Nokia Asha smartphones sold well, and Nokia signed deals to share its mapping software. Otherwise, waiting for Windows Phone 8, the company lost $1.27 billion.
Nokia anticipated a difficult third quarter, and it got one.
The ailing Finish smartphone maker, pushed from its position as the global mobile phone market leader by Android-running smartphones and the Apple iPhone, switched to the Microsoft Windows Phone operating system in a tactic to turn things around. During its 2012 financial third quarter, however, it was left to tap its fingers, waiting for the late-October release of Windows Phone 8 and trying to sell Windows Phone 7 devices to customers aware that the phones won't be able to make the upgrade.
Nokia posted a net loss of $1.27 billion. The company announced its earnings Oct. 18.
"As we expected, Q3 was a difficult quarter in our Devices & Services business; however, we are pleased that we shifted Nokia Group to operating profitability on a non-IFRS [international financial reporting standards] basis," Nokia CEO Stephen Elop said in a statement.
"In our mobile phones business, the positive consumer response to our new Asha full-touch smartphones translated into strong sales. And in Q3, our mobile phones business delivered a solid quarter with sequential sales growth and improved contribution margin," Elop added.
The Asha line is aimed at developing markets, while the Lumia line is for the U.S. and similar markets. On Sept. 5, Nokia showed off two new Windows Phone 8-running Lumia phones, the 920 and the 820, which will be exclusive to AT&T—though for just six months' time, according to an Oct. 18 report from the International Business Times
. The 920 features a fantastic mapping suite of apps, advance camera technology and wireless charging capabilities. But they aren't for sale yet.
During the quarter, sales of older Lumia phones fell quarter-on-quarter to 2.9 million units—which is fewer Android smartphones than Google now activates in three days.
The success of the Asha phones helped Nokia's overall phone volumes to increase quarter-on-quarter to 77 million units.
"This is probably the first time that I have started to doubt the Nokia comeback story," Canalys analyst Pete Cunningham told The New York Times
. "These numbers were poor and worse than I expected."
Elop, in an interview with The Times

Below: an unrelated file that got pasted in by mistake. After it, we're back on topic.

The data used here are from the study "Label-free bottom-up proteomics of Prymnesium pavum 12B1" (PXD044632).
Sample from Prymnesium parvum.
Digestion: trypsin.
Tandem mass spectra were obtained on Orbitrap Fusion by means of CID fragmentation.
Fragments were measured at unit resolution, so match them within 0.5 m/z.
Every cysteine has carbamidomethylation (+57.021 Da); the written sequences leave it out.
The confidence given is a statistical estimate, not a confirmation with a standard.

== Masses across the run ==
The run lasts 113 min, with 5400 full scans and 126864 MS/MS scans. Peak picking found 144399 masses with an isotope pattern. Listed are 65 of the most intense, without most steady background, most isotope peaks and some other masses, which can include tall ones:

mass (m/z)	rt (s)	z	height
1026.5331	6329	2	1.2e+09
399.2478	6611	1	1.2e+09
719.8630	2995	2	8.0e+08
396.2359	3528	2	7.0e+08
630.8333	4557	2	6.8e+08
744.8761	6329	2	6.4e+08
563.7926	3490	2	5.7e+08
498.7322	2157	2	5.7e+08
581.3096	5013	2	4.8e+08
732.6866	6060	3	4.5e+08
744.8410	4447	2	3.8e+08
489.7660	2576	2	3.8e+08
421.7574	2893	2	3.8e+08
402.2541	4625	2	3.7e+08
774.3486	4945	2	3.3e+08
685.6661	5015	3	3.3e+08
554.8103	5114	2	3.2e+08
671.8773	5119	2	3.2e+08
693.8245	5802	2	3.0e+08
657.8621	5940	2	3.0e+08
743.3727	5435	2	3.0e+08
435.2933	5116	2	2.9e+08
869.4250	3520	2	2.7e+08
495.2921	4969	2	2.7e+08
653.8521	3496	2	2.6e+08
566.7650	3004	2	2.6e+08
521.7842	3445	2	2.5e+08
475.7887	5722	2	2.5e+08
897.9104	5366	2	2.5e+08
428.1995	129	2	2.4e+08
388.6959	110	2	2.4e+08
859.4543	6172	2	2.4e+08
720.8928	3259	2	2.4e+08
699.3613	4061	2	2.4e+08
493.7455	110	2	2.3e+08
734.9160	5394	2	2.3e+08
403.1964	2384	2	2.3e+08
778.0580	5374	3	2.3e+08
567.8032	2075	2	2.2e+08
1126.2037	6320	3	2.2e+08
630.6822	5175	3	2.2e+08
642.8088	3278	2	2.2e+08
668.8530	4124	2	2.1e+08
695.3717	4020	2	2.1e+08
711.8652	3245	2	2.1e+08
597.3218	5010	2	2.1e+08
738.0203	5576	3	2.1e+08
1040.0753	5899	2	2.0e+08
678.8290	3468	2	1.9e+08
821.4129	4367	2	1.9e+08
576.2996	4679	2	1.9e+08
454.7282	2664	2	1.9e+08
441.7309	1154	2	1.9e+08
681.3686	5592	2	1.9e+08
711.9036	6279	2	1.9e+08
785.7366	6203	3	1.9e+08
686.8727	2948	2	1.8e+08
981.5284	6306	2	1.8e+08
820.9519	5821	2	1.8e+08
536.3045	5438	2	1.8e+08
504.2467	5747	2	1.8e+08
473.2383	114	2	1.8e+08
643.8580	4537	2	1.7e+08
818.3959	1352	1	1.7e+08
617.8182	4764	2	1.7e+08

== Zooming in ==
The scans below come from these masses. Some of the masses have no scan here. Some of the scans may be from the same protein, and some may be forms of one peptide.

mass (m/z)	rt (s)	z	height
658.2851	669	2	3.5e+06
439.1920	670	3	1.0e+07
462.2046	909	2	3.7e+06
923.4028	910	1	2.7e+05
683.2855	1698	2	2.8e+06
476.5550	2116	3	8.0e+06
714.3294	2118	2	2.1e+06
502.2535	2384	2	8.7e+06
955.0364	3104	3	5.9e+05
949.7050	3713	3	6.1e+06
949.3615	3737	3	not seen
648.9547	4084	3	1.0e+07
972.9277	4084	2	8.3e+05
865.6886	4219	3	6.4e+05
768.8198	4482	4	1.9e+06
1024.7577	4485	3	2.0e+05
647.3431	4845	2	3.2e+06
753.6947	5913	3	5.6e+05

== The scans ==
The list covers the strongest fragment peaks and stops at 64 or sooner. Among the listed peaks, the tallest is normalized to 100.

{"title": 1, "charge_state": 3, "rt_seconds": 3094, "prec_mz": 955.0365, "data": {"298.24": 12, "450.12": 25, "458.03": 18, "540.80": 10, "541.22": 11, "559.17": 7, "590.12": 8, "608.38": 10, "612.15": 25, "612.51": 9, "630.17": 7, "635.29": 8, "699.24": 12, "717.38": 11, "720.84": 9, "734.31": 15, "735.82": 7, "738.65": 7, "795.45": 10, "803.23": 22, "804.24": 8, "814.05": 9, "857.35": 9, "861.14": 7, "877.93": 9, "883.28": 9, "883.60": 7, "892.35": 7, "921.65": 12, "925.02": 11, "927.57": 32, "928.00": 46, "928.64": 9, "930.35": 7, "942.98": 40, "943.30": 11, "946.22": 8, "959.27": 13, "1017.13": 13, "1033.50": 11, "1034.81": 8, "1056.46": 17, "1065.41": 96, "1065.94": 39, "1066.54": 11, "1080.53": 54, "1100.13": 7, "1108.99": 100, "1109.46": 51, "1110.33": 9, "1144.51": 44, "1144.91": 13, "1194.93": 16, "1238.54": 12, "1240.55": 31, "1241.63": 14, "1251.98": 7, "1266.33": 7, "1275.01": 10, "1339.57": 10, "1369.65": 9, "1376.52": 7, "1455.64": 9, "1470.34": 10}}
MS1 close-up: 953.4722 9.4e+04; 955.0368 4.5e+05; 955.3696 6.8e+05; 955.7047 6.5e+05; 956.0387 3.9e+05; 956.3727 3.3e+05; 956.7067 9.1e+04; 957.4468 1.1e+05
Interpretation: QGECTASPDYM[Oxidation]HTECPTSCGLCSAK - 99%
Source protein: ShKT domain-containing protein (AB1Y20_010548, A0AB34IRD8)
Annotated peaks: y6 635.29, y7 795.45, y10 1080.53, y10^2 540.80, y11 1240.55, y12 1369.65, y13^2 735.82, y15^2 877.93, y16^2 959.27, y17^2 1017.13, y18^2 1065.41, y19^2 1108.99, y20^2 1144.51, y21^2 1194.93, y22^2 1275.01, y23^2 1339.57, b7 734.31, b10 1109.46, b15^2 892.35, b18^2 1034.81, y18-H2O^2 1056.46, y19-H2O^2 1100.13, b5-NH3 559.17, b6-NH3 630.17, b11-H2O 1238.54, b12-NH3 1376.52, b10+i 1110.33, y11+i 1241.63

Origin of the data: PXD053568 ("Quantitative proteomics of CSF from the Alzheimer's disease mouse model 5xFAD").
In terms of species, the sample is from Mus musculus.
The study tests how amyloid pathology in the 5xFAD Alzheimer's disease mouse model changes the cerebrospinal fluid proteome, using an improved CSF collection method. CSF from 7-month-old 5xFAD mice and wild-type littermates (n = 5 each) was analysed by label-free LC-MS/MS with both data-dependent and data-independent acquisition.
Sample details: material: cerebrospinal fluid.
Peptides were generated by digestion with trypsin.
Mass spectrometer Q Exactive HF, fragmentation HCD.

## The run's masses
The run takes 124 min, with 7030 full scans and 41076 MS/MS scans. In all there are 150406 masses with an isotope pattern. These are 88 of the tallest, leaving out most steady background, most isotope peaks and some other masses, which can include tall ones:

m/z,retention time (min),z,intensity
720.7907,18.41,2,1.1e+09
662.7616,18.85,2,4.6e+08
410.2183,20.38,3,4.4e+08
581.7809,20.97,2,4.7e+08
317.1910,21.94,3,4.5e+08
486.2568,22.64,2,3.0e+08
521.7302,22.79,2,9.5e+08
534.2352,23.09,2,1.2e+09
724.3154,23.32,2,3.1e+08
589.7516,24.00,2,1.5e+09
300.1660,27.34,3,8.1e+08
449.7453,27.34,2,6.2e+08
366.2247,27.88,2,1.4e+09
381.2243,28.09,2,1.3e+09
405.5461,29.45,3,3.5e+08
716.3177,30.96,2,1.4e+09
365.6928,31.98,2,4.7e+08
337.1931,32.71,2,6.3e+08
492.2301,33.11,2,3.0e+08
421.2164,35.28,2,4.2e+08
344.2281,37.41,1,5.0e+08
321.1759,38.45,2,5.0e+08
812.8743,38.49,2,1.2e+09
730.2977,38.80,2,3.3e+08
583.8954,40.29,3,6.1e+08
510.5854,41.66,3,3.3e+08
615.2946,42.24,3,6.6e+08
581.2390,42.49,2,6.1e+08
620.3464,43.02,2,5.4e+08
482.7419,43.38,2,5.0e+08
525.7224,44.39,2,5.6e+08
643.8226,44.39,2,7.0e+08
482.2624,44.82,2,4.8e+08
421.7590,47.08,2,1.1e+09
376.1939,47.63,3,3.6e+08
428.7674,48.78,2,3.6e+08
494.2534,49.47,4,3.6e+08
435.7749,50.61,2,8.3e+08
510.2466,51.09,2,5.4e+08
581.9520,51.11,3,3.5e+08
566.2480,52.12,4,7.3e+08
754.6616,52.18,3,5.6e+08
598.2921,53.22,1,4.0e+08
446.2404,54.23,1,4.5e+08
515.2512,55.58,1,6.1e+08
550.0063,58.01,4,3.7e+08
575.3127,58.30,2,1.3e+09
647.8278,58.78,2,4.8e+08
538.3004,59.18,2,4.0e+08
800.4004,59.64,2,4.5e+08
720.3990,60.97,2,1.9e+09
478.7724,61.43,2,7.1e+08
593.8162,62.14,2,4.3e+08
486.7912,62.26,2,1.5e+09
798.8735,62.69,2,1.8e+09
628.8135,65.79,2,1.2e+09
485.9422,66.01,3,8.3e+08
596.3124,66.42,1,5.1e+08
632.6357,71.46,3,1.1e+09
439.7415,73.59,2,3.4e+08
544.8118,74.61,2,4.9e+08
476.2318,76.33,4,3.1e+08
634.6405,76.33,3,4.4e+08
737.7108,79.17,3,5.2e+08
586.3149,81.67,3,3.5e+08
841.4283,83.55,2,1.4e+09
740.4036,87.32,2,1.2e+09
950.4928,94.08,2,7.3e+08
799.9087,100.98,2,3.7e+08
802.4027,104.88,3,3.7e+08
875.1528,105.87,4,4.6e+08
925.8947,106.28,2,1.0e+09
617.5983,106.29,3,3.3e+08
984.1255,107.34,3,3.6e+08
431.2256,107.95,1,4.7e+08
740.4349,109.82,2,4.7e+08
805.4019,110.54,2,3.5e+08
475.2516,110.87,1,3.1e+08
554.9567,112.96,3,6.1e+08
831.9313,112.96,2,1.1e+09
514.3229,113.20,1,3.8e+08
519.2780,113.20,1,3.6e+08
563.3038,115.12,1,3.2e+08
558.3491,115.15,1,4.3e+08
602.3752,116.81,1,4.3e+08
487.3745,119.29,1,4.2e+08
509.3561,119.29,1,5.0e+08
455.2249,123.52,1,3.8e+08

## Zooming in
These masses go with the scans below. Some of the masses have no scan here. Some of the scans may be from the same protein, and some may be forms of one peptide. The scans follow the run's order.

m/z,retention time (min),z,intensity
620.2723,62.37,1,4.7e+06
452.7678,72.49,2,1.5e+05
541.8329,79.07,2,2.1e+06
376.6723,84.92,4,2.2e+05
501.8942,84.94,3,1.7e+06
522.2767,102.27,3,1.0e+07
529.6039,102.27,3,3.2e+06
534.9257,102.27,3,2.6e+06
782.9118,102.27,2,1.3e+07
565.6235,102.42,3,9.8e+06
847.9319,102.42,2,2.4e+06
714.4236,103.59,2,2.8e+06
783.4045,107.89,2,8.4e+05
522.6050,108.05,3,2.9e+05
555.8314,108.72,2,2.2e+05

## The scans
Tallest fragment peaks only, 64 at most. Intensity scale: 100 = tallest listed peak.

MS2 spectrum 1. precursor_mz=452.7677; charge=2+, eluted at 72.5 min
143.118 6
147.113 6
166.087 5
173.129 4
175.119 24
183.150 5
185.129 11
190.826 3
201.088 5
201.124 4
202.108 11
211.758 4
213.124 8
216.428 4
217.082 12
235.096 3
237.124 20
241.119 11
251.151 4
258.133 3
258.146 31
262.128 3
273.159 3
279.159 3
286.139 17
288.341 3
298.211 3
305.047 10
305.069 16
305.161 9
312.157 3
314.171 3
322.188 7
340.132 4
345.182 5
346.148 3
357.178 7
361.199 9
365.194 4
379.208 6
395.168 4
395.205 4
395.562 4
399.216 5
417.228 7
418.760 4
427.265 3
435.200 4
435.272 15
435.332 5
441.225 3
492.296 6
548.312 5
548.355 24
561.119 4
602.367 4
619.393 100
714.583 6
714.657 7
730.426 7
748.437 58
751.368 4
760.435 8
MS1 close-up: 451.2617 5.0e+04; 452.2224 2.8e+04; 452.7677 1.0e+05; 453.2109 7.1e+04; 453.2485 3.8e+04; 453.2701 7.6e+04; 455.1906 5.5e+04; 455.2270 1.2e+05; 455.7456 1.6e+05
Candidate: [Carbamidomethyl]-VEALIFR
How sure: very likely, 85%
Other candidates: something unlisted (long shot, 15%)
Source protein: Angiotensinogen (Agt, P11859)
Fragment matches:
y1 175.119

, said the numbers suggested that consumers were indeed holding out for the new phones.
"Next year is going to be a very interesting year," Elop said, according to the report. "A number of operators around the world are increasingly frustrated with the two strong ecosystems [Apple's iOS and Google's Android] in their shops today. As they see a full portfolio of products with Lumia from Nokia, this will represent for them a credible third alternative."
Analysts back the idea that the carriers want a strong third platform and that they intend to support Windows Phone. However, Nokia isn't the only phone maker offering the OS. Samsung, which has thoroughly out-muscled its fellow Android supporters, will also offer WP phones, as will other vendors, including HTC.
Days after Nokia's introduction of the new Lumias, HTC and Microsoft introduced the HTC Windows Phone 8X and Windows Phone 8S
. Thin and light, the phones are likely to improve consumer opinion of the mobile platform, though they may also threaten Nokia's position as Windows Phone's leading ambassador.
Until the Lumia 920 and 820's arrival, Nokia is doing all it can.
"In Location & Commerce, we made progress establishing our platform offering with customers like Amazon. This is in line with our plan to expand our location offering to more customers," Elop said in the statement. While Apple's iOS has faced criticism for its terrible Maps apps, Nokia has been pushing this area that is unquestionably a strong suit. In recent weeks, it signed mapping deals with Oracle, Amazon and Groupon.
Good news for Nokia, adding some balance to the day (and its stock price) came in the form of a strong third quarter for Nokia Siemens Networks (NSN), a joint venture between Nokia and Germany-based Siemens. The venture, which had been struggling, proved itself to be turning around.
Technology Business Research analyst Michael Soper, in an Oct. 18 report, wrote that NSN's third-quarter results "validate the company's ambitious restructuring as the right move."
The company was able to turn a profit, grow revenue and reduce expenses, wrote Soper, despite being in a marketplace where operator spending year-over-year is expected to be flat.